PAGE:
by Bruce Modahl
Bruce Modahl is senior pastor at Grace Lutheran Church in River Forest, Illinois.
This article appeared in the Christian Century, Oct. 20, 1999, p.995; copyright by the Christian Century Foundation and used by permission. Current articles and subscription information can be found at www.christiancentury.org. This text was prepared for Religion Online by John C. Purdy.
The changes that have taken place in relations between Roman Catholics and Protestants since Vatican II.
There was a time when Reformation Sunday provided the occasion for Protestants to get together and say bad things about Catholics. Reformation services were conclaves of smug pronouncements. We had the truth and they did. not. They felt the same way about us.
When my mother was married in 1944, her best friend watched from the doorway of St. Matthew Lutheran Church in St. Louis. A Roman Catholic, she would not participate in the wedding service. Accepting the invitation to be maid of honor was out of the question. Her priest forbade her.
Lutherans returned the favor. I grew up thinking a certain inedible part of the chicken's anatomy was called the pope's nose. The plate of fried chicken was passed around the table. From among the thighs, drum-sticks and breast pieces, my Uncle John speared the back and waved it in my direction. Pointing to the fatty protrusion that stuck out from one end, he asked, "Do you want the pope's nose?"
When our son was born, my mother came back to St. Louis to visit. I took her to the old Roman Catholic Cathedral on the Mississippi River levee, where we attended a Roman Catholic -- Lutheran worship service commemorating the 450th anniversary of the Augsburg Confession. Roman Catholic and Lutheran bishops and clergy led the service. We sang "A Mighty Fortress." My mother was dazed. "Those are Lutheran pastors up there," she said more than once, seeking my confirmation.
We have come a long way in a single generation. It used to be that the main reason we did not do some things was because the Roman Catholics did. Then, sometime after Vatican II, it was as if we (Lutherans at least) stood outside the opened windows of Roman churches, caught whatever they threw out, and carried it home with us. A visitor in the parish I served in Virginia said our service was like the way it used to be in their Roman Catholic church, minus the Latin.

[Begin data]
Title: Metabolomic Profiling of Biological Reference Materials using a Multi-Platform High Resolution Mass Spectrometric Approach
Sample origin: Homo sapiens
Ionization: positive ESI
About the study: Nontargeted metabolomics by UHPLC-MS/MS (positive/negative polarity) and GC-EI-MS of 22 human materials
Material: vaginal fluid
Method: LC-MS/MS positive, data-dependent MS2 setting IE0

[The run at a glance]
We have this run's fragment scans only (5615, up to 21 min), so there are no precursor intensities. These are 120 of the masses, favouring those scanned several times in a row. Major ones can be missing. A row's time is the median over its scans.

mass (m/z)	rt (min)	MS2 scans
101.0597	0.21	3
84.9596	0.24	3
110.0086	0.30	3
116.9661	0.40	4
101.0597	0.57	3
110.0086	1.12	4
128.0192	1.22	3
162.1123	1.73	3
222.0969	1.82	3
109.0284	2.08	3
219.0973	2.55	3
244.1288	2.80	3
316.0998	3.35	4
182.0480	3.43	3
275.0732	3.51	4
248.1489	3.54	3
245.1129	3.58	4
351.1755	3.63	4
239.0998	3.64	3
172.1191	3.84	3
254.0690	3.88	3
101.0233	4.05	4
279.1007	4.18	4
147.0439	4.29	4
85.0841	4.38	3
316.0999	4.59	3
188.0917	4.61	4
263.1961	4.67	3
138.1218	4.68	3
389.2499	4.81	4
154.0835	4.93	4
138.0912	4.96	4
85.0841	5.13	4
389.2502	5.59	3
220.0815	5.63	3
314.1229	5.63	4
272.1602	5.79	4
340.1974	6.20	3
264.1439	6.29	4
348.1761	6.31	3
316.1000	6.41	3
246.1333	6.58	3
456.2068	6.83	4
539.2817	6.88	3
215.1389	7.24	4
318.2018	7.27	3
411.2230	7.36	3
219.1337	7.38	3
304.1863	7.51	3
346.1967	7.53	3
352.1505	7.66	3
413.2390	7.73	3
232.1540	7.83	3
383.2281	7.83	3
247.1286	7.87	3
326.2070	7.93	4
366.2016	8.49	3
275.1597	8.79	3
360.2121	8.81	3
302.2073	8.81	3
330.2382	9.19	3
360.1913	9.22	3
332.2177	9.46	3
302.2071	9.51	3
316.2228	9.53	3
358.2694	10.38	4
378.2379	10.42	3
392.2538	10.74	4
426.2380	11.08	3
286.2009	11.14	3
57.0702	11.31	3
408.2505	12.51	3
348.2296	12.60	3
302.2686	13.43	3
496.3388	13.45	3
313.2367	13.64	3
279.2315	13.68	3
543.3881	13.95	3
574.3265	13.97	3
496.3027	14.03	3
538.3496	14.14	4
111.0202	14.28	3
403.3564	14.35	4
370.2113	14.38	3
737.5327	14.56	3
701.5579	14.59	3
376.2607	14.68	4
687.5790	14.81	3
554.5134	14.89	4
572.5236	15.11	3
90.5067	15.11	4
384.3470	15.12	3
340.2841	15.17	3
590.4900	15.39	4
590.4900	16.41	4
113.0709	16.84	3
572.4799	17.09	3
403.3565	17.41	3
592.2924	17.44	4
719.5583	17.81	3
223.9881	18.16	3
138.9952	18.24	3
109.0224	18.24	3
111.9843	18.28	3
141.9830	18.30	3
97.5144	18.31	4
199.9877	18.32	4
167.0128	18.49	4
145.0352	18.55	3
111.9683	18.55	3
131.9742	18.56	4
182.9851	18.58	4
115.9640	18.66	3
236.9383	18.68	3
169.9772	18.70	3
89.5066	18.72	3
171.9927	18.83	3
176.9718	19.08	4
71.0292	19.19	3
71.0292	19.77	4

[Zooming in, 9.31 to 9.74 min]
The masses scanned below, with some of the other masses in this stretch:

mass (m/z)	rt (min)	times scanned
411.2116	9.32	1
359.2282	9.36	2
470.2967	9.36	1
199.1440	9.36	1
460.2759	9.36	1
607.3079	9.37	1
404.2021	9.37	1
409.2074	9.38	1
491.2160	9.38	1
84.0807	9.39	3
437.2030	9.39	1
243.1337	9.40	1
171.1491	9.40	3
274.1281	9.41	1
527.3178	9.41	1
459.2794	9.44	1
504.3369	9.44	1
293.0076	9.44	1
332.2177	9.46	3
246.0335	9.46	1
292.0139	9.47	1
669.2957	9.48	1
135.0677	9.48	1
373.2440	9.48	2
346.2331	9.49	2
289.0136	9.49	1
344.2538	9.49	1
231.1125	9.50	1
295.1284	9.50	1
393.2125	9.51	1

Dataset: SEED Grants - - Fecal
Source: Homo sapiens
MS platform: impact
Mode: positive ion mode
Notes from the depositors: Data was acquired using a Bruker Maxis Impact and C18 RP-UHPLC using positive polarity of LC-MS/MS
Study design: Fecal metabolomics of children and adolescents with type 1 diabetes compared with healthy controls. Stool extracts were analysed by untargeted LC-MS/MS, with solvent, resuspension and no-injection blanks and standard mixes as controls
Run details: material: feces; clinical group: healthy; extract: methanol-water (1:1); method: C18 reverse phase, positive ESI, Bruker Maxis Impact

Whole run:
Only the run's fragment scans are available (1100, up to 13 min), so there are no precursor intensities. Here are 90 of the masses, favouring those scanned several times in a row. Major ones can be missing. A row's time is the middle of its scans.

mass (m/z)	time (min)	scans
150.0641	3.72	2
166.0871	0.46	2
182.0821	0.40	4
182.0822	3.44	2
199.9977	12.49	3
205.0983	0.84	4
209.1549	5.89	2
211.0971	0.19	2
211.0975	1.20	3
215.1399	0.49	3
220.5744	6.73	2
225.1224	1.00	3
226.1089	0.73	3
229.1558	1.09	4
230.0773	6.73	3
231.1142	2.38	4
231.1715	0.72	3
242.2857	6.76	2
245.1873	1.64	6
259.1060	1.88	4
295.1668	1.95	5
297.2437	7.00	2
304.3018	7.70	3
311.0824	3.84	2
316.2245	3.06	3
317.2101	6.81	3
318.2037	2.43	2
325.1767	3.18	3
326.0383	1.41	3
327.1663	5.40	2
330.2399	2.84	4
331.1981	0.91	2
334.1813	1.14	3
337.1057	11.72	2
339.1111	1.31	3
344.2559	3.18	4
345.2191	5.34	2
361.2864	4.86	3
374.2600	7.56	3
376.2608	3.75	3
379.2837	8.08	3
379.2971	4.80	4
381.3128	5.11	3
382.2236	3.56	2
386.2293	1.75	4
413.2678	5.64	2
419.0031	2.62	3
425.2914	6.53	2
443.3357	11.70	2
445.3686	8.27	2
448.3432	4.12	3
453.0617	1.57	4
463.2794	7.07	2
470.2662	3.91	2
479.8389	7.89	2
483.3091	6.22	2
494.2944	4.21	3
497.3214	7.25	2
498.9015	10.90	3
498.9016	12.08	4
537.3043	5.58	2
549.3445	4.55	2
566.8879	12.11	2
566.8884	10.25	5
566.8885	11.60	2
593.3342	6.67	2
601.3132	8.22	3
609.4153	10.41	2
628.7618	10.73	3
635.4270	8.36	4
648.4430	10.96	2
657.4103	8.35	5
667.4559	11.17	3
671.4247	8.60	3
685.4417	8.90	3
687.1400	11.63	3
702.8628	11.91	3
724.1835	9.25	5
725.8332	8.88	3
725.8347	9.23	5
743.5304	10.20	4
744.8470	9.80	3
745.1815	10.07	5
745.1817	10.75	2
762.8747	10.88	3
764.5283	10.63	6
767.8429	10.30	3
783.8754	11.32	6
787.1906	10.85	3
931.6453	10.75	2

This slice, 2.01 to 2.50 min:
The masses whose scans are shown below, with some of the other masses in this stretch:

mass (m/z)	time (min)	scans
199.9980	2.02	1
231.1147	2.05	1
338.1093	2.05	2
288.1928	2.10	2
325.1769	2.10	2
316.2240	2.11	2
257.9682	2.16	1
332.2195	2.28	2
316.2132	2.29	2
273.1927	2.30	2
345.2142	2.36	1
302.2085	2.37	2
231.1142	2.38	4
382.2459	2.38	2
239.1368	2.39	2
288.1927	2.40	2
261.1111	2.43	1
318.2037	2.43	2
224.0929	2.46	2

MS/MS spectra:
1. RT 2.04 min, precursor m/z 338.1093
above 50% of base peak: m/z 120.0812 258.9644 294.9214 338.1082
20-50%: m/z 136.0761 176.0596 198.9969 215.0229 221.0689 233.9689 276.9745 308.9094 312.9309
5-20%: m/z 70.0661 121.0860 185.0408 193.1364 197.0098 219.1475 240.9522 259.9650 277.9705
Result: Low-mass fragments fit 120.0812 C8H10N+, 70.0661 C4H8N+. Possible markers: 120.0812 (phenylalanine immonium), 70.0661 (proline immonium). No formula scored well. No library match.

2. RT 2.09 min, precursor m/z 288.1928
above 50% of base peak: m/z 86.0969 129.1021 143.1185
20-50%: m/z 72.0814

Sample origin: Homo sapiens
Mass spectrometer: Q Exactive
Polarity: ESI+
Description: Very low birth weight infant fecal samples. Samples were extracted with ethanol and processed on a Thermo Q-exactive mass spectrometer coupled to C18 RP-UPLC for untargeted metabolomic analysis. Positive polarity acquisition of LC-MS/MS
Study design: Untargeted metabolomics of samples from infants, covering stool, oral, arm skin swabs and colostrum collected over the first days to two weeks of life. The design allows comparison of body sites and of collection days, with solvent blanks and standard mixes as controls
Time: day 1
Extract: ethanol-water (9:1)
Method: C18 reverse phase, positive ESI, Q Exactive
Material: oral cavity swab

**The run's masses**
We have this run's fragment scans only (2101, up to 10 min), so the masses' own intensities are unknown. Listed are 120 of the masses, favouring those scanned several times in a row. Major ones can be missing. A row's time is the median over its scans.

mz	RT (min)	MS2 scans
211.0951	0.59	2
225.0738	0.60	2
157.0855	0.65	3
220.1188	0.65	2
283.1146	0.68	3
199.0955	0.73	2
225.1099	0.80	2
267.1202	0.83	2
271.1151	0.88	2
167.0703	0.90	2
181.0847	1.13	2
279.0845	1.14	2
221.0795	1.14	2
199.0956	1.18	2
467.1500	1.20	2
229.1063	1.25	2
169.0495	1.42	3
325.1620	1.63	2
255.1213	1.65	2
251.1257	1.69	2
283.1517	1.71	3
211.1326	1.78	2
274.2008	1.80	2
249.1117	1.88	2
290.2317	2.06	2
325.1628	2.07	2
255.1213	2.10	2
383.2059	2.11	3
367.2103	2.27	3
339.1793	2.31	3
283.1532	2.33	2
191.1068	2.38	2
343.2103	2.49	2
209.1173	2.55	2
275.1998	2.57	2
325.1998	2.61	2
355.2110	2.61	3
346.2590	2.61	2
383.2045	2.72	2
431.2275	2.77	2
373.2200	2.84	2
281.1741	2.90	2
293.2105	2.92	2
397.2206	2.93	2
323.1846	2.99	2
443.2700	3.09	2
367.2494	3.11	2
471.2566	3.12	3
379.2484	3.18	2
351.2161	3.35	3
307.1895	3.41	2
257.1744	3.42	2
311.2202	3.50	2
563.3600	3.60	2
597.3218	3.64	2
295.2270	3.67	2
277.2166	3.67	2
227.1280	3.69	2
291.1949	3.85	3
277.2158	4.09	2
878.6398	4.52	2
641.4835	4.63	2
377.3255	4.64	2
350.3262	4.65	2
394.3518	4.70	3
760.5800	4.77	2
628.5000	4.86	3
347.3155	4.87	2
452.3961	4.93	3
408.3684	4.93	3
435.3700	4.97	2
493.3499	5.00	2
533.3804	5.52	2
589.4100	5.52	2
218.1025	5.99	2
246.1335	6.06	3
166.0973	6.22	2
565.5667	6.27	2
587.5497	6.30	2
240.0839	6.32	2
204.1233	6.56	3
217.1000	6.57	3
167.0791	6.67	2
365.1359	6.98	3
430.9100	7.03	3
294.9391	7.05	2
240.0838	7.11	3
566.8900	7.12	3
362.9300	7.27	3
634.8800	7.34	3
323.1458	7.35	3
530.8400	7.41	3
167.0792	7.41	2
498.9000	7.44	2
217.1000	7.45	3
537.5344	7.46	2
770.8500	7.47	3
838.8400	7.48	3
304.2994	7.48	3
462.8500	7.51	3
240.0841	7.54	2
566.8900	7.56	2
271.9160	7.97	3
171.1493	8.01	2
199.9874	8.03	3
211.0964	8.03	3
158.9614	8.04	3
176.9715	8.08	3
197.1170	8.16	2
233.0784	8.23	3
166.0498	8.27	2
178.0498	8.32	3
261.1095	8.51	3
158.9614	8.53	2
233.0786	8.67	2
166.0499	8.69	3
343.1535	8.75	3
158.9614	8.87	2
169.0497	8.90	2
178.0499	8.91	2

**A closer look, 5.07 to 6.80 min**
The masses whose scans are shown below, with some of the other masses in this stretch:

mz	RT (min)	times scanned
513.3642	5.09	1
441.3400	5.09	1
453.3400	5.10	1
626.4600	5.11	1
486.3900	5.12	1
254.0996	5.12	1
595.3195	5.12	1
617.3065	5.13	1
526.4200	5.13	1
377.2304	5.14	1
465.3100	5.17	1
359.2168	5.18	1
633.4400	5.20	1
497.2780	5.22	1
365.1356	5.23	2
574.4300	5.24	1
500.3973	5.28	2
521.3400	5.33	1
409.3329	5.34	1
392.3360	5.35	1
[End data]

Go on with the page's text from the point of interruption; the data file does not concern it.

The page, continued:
We have come even further since then. On this Reformation Day, Sunday October 31, representatives of the Lutheran World Federation and the Vatican will sign a statement lifting the mutual condemnations of the 16th century. Better than that, the document will include a joint statement on the doctrine of justification.
Since we have come so far, why bother at all with Reformation? Is it not just an anachronism? The fact is, many are not bothering. It is hard to get any kind of crowd out for a special Reformation service.
In addition to indifference, there is ignorance. When an increasing number of people in the pew on any given Sunday don't know much about Jesus, why insert talk about Martin Luther? If they don't know biblical history, why confuse things further with church history?
Maybe the indifference and ignorance are related. Have both come about because the old tribalism has waned? Or do indifference and ignorance about things biblical and churchly arise when everything is true and nothing is? The relativization of truth may have contributed to the waning of our old tribalism. This arguably good development can give us scant comfort, however. New and ever smaller enclaves of people are walling themselves off from one another. The road signs by which we might have navigated the distance from one group to another don't mean anything in particular in the cultural landscape we now traverse.
"What is true for me may not be your truth," is as close to an axiom one is likely to get today. And in matters religious, "We are all working to get to the same place. All religions lead to the same god, just by different paths. It doesn't matter what you believe as long as you are sincere." Such a creed 1eads us to put faith in faith and makes faith a solipsistic exercise. Such a creed robs us of a language with which to engage one another.
I'm not yearning for the bad old days of ill will among denominations. I do yearn for passion and fervency and devotion to a truth larger than myself.
Jesus says, "If you continue in my word, you are truly my disciples; and you will know the truth and the truth will make you free." Jesus thinks there is some objective thing that is the truth. He is it. Telling this truth is why we should bother with Reformation. The Reformation principle is that the church is always being reformed. We are always in the process of being formed by the Holy Spirit around Jesus Christ.
A premise of scripture is that we are not free and sovereign. We are servants of one lord or the other. We are by nature sin's servants. Now another Lord has asserted dominion in our lives.
We are formed to Christ at baptism. We taste an appetizer from the heavenly banquet when we come to the Lord's Supper table. We abide in him, according to the language of John's Gospel.
When the bride and groom exchange rings, they say, "With all that I am and all that I have I honor you in the name of God." The old language was, "I plight thee my troth and with all my worldly goods I do thee endow." Everything that the bride has and is now belongs to the groom and vice versa.
Apply this to our relationship with Christ and we see how we are set free. Our smugness, resentment, fear, anger, lack of confidence in God's call and whatever else chains us -- we give all that to Christ our bridegroom. He can have them and experience them. From him we claim his confidence, his love for others, his gentleness, his forgiveness and whatever other attributes we need for the day at hand. That's a message for Reformation Sunday and every other day.